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The 8 Different Forms of Card Fraud

The 8 Different Forms of Card Fraud

Staying cautious about guarding your sensitive data can affectively minimize risk of theft or fraud — an imperative and essential step in today’s digital world. However, credit and debit cards have built in protection; the first line of defense indeed starts
with the cardholder. Here are 8 different forms of credit card fraud:
1. Lost or stolen cards – is a reasonably common form of fraud, and must be reported immediately to restrict any damages.
2. Account takeover – when a cardholder unintentionally provides his/her sensitive information (such as residential address, mother’s maiden name,and others.) to a fraudster, who then contacts the respective bank, claiming the owner of the card reports a lost card and change of address, and gains a new card in the soon-to-be victim’s name.
3. Counterfeit cards – when a card is “cloned” from another and then utilized to make purchases. In Asia Pacific, 10% to 15% of fraud consequences from frauds such as card skimming however this number has pointedly dropped from what it was a couple of years before, mostly due to the various safety features put in place for payment cards, such as EMV chip.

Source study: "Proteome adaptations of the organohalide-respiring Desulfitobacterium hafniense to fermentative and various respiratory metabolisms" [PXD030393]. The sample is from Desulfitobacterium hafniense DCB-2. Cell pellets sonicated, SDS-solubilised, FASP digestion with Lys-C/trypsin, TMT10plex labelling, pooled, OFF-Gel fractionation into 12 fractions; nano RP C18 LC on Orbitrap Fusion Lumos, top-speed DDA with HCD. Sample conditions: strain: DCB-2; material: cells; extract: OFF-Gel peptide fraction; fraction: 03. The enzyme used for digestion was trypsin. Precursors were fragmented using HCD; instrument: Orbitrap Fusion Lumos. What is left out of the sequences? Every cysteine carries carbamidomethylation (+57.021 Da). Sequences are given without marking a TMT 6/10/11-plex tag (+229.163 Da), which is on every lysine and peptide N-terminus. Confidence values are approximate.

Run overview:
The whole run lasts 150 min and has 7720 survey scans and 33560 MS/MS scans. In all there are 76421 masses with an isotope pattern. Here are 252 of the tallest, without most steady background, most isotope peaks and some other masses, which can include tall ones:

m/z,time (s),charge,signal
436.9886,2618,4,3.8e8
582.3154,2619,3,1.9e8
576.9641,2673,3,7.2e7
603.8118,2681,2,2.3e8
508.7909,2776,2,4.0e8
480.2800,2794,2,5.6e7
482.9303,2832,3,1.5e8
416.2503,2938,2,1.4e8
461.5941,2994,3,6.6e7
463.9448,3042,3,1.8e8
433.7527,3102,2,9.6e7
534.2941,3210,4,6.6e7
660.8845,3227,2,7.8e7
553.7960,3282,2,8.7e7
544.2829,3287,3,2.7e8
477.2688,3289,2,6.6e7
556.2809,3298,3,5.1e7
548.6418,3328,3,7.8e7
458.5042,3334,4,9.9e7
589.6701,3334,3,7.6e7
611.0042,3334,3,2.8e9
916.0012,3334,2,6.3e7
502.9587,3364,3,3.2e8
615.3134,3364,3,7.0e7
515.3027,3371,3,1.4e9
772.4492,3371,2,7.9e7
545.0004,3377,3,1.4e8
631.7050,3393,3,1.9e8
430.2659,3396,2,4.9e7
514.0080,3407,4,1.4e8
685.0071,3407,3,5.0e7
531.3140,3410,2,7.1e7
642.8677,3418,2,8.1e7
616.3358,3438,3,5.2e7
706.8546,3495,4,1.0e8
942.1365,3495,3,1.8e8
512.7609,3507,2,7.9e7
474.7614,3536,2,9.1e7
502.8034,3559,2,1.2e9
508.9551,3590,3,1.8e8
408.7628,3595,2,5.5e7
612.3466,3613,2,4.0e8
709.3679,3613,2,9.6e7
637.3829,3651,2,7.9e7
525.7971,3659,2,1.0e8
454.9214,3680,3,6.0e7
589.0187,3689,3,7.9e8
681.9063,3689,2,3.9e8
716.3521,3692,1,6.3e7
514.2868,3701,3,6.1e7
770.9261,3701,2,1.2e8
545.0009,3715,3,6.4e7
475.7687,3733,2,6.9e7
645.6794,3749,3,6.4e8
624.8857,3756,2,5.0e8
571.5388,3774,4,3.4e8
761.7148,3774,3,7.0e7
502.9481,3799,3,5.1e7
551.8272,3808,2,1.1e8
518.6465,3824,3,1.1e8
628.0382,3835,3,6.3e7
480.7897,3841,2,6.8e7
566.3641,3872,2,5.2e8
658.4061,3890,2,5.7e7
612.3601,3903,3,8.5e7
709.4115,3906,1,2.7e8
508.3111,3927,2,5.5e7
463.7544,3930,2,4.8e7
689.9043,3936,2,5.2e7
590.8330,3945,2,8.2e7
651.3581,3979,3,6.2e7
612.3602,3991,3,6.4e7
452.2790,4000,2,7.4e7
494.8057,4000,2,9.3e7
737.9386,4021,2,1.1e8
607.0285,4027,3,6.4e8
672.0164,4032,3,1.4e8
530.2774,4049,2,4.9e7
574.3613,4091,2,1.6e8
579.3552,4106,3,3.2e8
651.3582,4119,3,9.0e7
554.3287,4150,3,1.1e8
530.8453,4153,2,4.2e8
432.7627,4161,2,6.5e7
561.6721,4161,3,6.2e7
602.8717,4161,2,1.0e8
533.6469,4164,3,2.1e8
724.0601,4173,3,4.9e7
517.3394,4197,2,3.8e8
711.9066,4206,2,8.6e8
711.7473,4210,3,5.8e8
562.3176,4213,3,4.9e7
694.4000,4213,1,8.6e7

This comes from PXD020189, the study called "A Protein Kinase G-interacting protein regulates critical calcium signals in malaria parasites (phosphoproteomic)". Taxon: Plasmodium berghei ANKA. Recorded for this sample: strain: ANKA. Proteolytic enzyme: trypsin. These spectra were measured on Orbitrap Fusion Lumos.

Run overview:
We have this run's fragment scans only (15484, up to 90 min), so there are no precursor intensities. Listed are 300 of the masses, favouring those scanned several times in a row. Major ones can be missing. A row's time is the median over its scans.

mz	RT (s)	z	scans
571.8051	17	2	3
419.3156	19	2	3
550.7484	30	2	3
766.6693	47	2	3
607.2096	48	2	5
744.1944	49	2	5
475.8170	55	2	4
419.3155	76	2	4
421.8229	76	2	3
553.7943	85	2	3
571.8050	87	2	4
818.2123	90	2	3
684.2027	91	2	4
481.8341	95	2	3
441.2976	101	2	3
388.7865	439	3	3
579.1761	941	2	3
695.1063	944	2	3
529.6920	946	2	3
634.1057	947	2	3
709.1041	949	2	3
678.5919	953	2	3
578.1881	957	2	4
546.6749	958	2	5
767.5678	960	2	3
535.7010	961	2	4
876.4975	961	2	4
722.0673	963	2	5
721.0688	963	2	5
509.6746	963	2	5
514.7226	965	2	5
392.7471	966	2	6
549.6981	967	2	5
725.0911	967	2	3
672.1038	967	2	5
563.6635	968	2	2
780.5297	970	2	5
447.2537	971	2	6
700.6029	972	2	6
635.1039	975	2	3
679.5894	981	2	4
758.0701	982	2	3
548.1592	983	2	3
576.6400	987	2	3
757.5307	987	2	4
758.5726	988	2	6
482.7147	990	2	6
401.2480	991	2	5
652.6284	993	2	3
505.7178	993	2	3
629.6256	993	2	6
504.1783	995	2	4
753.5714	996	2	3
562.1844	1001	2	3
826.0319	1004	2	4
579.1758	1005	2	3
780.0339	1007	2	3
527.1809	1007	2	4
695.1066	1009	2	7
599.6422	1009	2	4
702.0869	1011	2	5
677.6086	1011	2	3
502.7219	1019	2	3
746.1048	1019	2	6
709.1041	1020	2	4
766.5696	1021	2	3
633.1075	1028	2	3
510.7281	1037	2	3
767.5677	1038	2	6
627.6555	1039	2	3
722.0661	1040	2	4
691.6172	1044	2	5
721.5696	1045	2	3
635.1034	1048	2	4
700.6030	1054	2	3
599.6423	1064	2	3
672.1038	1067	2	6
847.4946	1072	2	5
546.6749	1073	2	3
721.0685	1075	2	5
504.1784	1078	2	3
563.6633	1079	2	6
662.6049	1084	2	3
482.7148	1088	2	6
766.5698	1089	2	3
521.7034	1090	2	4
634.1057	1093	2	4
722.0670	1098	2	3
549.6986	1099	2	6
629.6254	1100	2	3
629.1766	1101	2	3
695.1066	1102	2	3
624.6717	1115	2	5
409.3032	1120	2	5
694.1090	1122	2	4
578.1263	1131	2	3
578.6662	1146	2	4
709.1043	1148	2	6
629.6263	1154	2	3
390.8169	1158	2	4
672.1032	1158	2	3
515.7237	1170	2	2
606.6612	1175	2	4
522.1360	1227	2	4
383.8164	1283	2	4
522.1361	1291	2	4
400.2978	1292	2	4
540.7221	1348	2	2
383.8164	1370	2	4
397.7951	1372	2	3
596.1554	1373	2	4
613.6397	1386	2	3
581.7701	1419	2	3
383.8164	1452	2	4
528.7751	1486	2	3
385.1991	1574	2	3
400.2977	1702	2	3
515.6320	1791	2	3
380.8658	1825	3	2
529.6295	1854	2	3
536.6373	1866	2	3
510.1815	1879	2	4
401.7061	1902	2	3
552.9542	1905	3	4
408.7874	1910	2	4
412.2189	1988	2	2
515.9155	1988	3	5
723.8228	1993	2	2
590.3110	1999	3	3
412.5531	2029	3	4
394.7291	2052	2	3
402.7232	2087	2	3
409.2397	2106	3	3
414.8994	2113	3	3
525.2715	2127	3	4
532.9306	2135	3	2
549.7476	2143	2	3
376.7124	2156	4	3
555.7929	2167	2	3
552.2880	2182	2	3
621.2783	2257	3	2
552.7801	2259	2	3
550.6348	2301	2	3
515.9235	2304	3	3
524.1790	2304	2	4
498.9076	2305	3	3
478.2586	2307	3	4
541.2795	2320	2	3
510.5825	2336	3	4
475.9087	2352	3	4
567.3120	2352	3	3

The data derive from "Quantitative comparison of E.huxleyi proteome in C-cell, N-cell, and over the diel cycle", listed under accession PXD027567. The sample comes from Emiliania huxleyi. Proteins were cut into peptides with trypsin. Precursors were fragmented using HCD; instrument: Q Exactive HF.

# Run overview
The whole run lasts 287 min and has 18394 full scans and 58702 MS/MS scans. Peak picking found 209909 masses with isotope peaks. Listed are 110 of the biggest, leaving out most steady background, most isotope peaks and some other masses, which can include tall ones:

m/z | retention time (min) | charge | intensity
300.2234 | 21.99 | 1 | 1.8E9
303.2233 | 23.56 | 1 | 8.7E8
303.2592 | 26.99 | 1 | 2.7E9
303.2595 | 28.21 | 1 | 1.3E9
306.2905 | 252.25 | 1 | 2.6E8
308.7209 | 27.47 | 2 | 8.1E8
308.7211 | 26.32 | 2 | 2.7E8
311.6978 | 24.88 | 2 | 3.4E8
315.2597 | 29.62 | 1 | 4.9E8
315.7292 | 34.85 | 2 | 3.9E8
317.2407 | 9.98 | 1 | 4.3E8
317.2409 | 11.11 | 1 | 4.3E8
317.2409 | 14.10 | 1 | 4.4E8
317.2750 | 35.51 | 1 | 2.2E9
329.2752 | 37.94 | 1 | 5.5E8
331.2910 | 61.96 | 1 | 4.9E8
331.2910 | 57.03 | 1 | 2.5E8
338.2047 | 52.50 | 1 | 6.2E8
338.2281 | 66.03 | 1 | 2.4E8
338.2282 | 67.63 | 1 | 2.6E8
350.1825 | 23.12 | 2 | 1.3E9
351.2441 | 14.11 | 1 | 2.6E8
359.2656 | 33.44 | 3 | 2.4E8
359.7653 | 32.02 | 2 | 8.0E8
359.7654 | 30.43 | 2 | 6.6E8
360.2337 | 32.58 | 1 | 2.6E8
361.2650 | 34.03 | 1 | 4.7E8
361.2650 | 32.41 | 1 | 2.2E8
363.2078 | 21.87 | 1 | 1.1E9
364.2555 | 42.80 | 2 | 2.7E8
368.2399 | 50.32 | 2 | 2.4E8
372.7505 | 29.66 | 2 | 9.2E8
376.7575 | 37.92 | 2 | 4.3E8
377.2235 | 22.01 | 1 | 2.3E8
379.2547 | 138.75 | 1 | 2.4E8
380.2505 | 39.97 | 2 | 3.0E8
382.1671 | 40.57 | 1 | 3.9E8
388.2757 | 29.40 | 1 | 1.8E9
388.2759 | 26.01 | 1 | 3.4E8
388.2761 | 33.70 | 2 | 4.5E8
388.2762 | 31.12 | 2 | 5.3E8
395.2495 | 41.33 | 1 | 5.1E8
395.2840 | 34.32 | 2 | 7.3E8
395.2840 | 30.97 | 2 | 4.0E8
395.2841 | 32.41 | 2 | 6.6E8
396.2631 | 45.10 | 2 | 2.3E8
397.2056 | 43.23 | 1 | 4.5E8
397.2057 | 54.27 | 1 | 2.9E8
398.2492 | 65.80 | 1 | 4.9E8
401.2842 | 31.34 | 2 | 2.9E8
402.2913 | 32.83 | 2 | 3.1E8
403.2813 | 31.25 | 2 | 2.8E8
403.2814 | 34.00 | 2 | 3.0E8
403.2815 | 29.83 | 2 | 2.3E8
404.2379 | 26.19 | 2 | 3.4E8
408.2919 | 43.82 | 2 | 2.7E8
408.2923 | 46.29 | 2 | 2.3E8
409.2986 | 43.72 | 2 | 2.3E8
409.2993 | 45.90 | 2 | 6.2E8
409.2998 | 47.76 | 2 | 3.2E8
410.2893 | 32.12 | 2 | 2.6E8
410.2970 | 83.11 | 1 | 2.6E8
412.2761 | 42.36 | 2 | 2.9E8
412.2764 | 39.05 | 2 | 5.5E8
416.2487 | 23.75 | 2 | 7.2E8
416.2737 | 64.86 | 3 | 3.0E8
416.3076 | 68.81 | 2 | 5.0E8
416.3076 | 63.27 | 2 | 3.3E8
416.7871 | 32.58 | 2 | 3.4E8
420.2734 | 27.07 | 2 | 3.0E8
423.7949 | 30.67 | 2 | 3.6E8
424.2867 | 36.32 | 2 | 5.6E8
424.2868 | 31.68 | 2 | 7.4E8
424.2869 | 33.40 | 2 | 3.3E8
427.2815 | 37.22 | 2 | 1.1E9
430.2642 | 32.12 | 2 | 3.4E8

4. Never Received – when a new or replacement card is stolen from the email,at no time reaching its lawful owner.
5. Fraudulent Application – when a scammer uses another person’s name and information illegitimately to apply for and obtain a credit card.
6. Multiple Imprint – when a single transaction made by you is noted multiple times on old-fashioned credit card imprint machines called as “knuckle busters”.
7. Collusive Merchants — when a merchant staffs fraudsters to defraud banks.
8. Email order/telephone order (MO/TO) scam – this form includes e-
commerce, and dwell in the major category of total payment card fraud in Asia-Pacific, summing nearly three-quarters of all fraud cases reported. The payments industry is functioning diligently to advance card verification and security programs to restrict fraud in so-called “card-not-present” transactions online or through email order and mobile transactions.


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